Swedish policy makers want en…

Swedish policy makers want end to IT vendor lock-in


Swedish public administrations have to get rid of IT vendor lock-in, members of parliament and key government representatives agreed at a meeting last week. Public administrations must gain the expertise to deal with lock-in and the government should do more to promote open IT standards, they said.

The meeting at the Swedish parliament was organised by Members of Parliament Monica Green, Fredrik Christensson, and Björn Lundell, assistant professor of computer science at the University of Skövde.

Lundell, a specialist in open standards, presented the research carried out for the Swedish Competition Authority, which includes seven strategies for sustainable digitisation.

From left to right: Daniel Melin, Göran Westerlund, Mathias Lassinantti Jansson, Björn Lundell, Monica Green and Fredrik Christensson Foto: Lars-Uno Olausson


“The event involved representatives from many different authorities”, MP Green told OSOR, “and we all share the view that it must be easier to get rid of IT vendor lock-in.” Speaking to Skövde’s local newspaper Skaraborg Läns Tidning, MP Green said that public administrations must demand open standards when procuring IT solutions.

“Local, national and European politicians need to take the lead on open source and open data”, MP Fredrik Christensson told OSOR.

Lundell said that attendees expressed frustration over the lack of government leadership. “For public administrations, lock-in is a real problem. The organisations should improve their own skills on how to deal with it, but government policies would help”, he said.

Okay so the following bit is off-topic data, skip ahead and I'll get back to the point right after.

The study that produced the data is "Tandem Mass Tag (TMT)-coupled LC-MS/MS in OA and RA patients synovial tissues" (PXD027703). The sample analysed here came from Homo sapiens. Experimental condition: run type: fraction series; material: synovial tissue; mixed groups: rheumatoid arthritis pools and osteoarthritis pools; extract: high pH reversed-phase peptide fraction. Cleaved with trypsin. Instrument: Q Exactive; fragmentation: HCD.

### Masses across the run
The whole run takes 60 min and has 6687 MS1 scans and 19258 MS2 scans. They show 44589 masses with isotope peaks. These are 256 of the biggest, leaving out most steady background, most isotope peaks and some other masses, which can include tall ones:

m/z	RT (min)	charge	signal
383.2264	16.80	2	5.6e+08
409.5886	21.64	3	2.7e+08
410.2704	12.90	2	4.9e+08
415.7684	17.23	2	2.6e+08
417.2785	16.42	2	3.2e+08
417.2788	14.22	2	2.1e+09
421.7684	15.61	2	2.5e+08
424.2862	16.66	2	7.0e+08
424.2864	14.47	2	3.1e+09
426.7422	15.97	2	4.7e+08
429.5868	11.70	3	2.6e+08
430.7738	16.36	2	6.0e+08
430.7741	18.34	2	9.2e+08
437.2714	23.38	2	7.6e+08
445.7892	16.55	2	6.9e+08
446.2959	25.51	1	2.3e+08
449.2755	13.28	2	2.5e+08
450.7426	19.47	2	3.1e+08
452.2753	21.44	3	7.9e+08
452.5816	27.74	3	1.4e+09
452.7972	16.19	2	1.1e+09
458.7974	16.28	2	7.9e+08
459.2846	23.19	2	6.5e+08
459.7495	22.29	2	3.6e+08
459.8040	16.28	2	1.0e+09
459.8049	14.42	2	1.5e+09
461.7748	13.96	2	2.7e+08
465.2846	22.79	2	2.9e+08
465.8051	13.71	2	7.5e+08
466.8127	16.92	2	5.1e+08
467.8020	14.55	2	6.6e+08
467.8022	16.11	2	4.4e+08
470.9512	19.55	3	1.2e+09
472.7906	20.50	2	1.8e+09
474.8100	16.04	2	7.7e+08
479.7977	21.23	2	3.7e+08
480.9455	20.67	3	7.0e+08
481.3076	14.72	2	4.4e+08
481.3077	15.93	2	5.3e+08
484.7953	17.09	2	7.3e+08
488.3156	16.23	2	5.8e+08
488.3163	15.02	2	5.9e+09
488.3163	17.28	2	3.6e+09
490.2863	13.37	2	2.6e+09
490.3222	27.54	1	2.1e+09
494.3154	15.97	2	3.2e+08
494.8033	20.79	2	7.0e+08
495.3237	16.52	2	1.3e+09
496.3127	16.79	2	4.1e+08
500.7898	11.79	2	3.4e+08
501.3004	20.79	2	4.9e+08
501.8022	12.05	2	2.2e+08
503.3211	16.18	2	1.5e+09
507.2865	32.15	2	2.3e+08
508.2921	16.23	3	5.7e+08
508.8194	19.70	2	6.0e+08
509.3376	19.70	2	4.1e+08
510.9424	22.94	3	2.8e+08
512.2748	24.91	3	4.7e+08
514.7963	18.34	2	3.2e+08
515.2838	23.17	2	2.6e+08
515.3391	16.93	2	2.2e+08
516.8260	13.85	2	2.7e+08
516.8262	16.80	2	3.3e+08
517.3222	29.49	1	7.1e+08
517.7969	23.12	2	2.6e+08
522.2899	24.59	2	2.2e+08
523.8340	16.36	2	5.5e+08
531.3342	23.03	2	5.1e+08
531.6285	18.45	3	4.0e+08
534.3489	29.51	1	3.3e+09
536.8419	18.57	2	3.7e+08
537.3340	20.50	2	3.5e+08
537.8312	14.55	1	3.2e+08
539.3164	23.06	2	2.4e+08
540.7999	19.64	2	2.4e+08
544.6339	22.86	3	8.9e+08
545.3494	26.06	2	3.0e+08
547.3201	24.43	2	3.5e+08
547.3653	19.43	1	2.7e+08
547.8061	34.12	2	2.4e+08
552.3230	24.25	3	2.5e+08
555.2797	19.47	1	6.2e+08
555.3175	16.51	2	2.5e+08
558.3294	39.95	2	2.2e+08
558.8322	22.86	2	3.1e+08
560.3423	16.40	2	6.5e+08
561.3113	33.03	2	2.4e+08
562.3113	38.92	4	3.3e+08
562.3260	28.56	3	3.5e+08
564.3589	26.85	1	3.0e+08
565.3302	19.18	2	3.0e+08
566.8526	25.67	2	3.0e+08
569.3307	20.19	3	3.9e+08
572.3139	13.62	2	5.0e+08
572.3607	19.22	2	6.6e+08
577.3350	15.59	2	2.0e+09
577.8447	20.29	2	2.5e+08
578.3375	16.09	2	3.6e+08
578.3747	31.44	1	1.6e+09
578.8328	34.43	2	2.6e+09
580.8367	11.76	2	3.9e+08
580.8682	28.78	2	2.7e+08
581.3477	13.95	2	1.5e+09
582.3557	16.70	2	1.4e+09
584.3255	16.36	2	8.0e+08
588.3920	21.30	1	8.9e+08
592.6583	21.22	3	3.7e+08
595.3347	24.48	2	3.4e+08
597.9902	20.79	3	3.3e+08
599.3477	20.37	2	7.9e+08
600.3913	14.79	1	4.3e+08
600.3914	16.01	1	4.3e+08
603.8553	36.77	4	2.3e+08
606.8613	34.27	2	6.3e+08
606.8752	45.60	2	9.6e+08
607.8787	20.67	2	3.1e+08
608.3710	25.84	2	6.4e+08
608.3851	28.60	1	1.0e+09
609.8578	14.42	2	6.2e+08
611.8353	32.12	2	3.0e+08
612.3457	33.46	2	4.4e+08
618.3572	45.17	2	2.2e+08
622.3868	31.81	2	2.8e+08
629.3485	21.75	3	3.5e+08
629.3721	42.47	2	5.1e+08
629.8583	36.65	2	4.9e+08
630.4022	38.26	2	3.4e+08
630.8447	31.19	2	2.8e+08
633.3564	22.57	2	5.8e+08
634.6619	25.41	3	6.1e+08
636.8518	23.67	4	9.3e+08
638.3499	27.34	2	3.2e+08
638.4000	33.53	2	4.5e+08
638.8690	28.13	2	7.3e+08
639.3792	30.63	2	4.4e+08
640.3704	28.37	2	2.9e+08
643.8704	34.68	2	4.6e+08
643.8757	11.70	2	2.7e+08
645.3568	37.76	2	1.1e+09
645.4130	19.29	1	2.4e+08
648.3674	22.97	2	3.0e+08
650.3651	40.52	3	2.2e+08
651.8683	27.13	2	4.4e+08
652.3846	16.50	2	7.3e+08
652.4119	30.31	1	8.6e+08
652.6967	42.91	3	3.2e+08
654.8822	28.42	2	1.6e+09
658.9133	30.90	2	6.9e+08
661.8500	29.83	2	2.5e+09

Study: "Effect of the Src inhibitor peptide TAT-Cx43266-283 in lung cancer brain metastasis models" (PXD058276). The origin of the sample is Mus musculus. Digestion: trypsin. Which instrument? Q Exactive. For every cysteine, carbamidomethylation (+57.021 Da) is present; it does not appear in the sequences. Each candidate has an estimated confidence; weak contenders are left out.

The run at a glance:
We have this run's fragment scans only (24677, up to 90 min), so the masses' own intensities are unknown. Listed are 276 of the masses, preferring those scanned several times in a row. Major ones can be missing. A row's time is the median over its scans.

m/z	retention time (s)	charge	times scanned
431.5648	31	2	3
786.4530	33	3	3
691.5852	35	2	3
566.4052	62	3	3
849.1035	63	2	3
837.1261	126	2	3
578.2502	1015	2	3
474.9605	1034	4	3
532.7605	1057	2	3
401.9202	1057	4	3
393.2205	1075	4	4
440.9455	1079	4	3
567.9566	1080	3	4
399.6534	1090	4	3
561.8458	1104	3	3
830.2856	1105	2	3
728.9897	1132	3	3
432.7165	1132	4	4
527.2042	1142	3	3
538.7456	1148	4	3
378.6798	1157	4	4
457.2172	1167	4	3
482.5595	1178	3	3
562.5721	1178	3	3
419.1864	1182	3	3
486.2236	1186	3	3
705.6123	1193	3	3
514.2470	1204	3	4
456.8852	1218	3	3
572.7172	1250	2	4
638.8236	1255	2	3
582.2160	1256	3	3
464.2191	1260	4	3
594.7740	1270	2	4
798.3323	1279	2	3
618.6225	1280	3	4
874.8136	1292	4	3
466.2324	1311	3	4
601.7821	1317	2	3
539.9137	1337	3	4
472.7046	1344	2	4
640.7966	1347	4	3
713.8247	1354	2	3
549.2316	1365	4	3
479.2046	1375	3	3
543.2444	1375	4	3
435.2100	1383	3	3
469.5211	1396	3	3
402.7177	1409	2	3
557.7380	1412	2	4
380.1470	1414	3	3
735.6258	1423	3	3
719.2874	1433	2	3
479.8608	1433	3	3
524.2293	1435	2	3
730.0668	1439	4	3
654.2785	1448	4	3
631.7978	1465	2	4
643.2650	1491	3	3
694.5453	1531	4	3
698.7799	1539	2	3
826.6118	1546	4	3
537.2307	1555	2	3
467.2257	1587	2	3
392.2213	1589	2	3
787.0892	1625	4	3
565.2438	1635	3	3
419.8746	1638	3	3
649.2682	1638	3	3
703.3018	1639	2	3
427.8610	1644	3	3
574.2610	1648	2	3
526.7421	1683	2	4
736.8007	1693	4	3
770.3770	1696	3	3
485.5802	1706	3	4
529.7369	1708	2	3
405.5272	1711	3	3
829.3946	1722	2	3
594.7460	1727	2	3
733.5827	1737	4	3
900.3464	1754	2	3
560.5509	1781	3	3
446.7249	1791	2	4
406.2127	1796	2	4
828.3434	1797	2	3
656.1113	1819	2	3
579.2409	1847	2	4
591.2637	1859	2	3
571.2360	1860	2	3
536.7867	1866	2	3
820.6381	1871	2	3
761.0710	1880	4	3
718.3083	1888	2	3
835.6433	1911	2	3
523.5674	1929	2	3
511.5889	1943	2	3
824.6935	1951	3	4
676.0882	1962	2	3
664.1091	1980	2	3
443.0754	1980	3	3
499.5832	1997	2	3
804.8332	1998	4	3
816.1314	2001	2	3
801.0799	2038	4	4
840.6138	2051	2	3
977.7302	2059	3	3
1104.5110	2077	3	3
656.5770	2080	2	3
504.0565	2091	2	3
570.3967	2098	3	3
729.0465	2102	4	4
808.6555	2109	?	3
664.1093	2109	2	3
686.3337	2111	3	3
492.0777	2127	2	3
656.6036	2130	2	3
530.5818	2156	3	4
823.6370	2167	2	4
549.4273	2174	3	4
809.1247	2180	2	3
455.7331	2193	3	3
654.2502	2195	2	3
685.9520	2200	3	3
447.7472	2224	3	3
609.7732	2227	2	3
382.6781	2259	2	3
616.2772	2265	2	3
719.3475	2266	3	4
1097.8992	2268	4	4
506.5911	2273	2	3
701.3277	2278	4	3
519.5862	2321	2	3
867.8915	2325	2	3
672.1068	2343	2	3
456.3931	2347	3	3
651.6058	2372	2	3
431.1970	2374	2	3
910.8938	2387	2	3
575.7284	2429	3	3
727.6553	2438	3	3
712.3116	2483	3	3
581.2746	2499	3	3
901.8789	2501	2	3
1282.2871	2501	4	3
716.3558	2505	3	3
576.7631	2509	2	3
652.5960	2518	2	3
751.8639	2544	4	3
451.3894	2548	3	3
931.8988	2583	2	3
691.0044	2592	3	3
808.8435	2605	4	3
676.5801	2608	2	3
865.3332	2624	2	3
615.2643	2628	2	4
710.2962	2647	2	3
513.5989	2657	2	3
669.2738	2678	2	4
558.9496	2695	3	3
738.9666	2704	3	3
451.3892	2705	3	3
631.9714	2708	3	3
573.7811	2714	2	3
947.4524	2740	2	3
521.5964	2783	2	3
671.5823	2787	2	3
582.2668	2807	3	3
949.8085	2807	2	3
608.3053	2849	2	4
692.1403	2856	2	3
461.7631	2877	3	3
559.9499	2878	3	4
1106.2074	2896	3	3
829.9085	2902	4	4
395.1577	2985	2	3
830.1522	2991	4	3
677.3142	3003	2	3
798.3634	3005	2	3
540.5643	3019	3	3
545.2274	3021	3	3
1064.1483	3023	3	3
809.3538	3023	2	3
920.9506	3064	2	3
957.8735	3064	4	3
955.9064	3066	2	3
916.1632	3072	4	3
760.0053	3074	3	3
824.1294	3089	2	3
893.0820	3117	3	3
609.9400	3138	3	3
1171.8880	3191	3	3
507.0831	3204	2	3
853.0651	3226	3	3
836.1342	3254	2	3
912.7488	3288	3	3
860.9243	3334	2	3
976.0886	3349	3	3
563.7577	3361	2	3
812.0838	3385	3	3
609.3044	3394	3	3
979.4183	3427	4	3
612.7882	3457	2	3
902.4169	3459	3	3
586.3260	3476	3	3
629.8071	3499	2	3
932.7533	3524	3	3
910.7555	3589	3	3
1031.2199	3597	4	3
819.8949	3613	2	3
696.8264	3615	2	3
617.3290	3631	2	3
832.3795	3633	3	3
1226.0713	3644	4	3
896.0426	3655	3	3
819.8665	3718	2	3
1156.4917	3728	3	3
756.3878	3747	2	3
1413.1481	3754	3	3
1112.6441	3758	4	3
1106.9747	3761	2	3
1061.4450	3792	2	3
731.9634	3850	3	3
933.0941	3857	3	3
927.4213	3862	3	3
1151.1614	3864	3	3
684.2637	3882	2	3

Alexander Wall, special adviser on Digital Government at the Ministry of Finance, told OSOR that open standards were essential to guarantee access to government data preserved in digital archives. “In Sweden the National Government Service Centre has been commissioned to provide a digital archive service to the public sector. Open standards are to be promoted in providing this service.”

Government IT procurement specialist Daniel Melin said that the public sector should realise that it is not just a victim, but part of the problem. “Public administrations create a lot of documents, and it is really bad if these are locked-in to one specific software solution.”

More information:

Problems with closed standards for IT procurement - report for Swedish Competition Authority (in Swedish)
KIVOS news item (in Swedish)
Press release by the University of Skovde (in Swedish)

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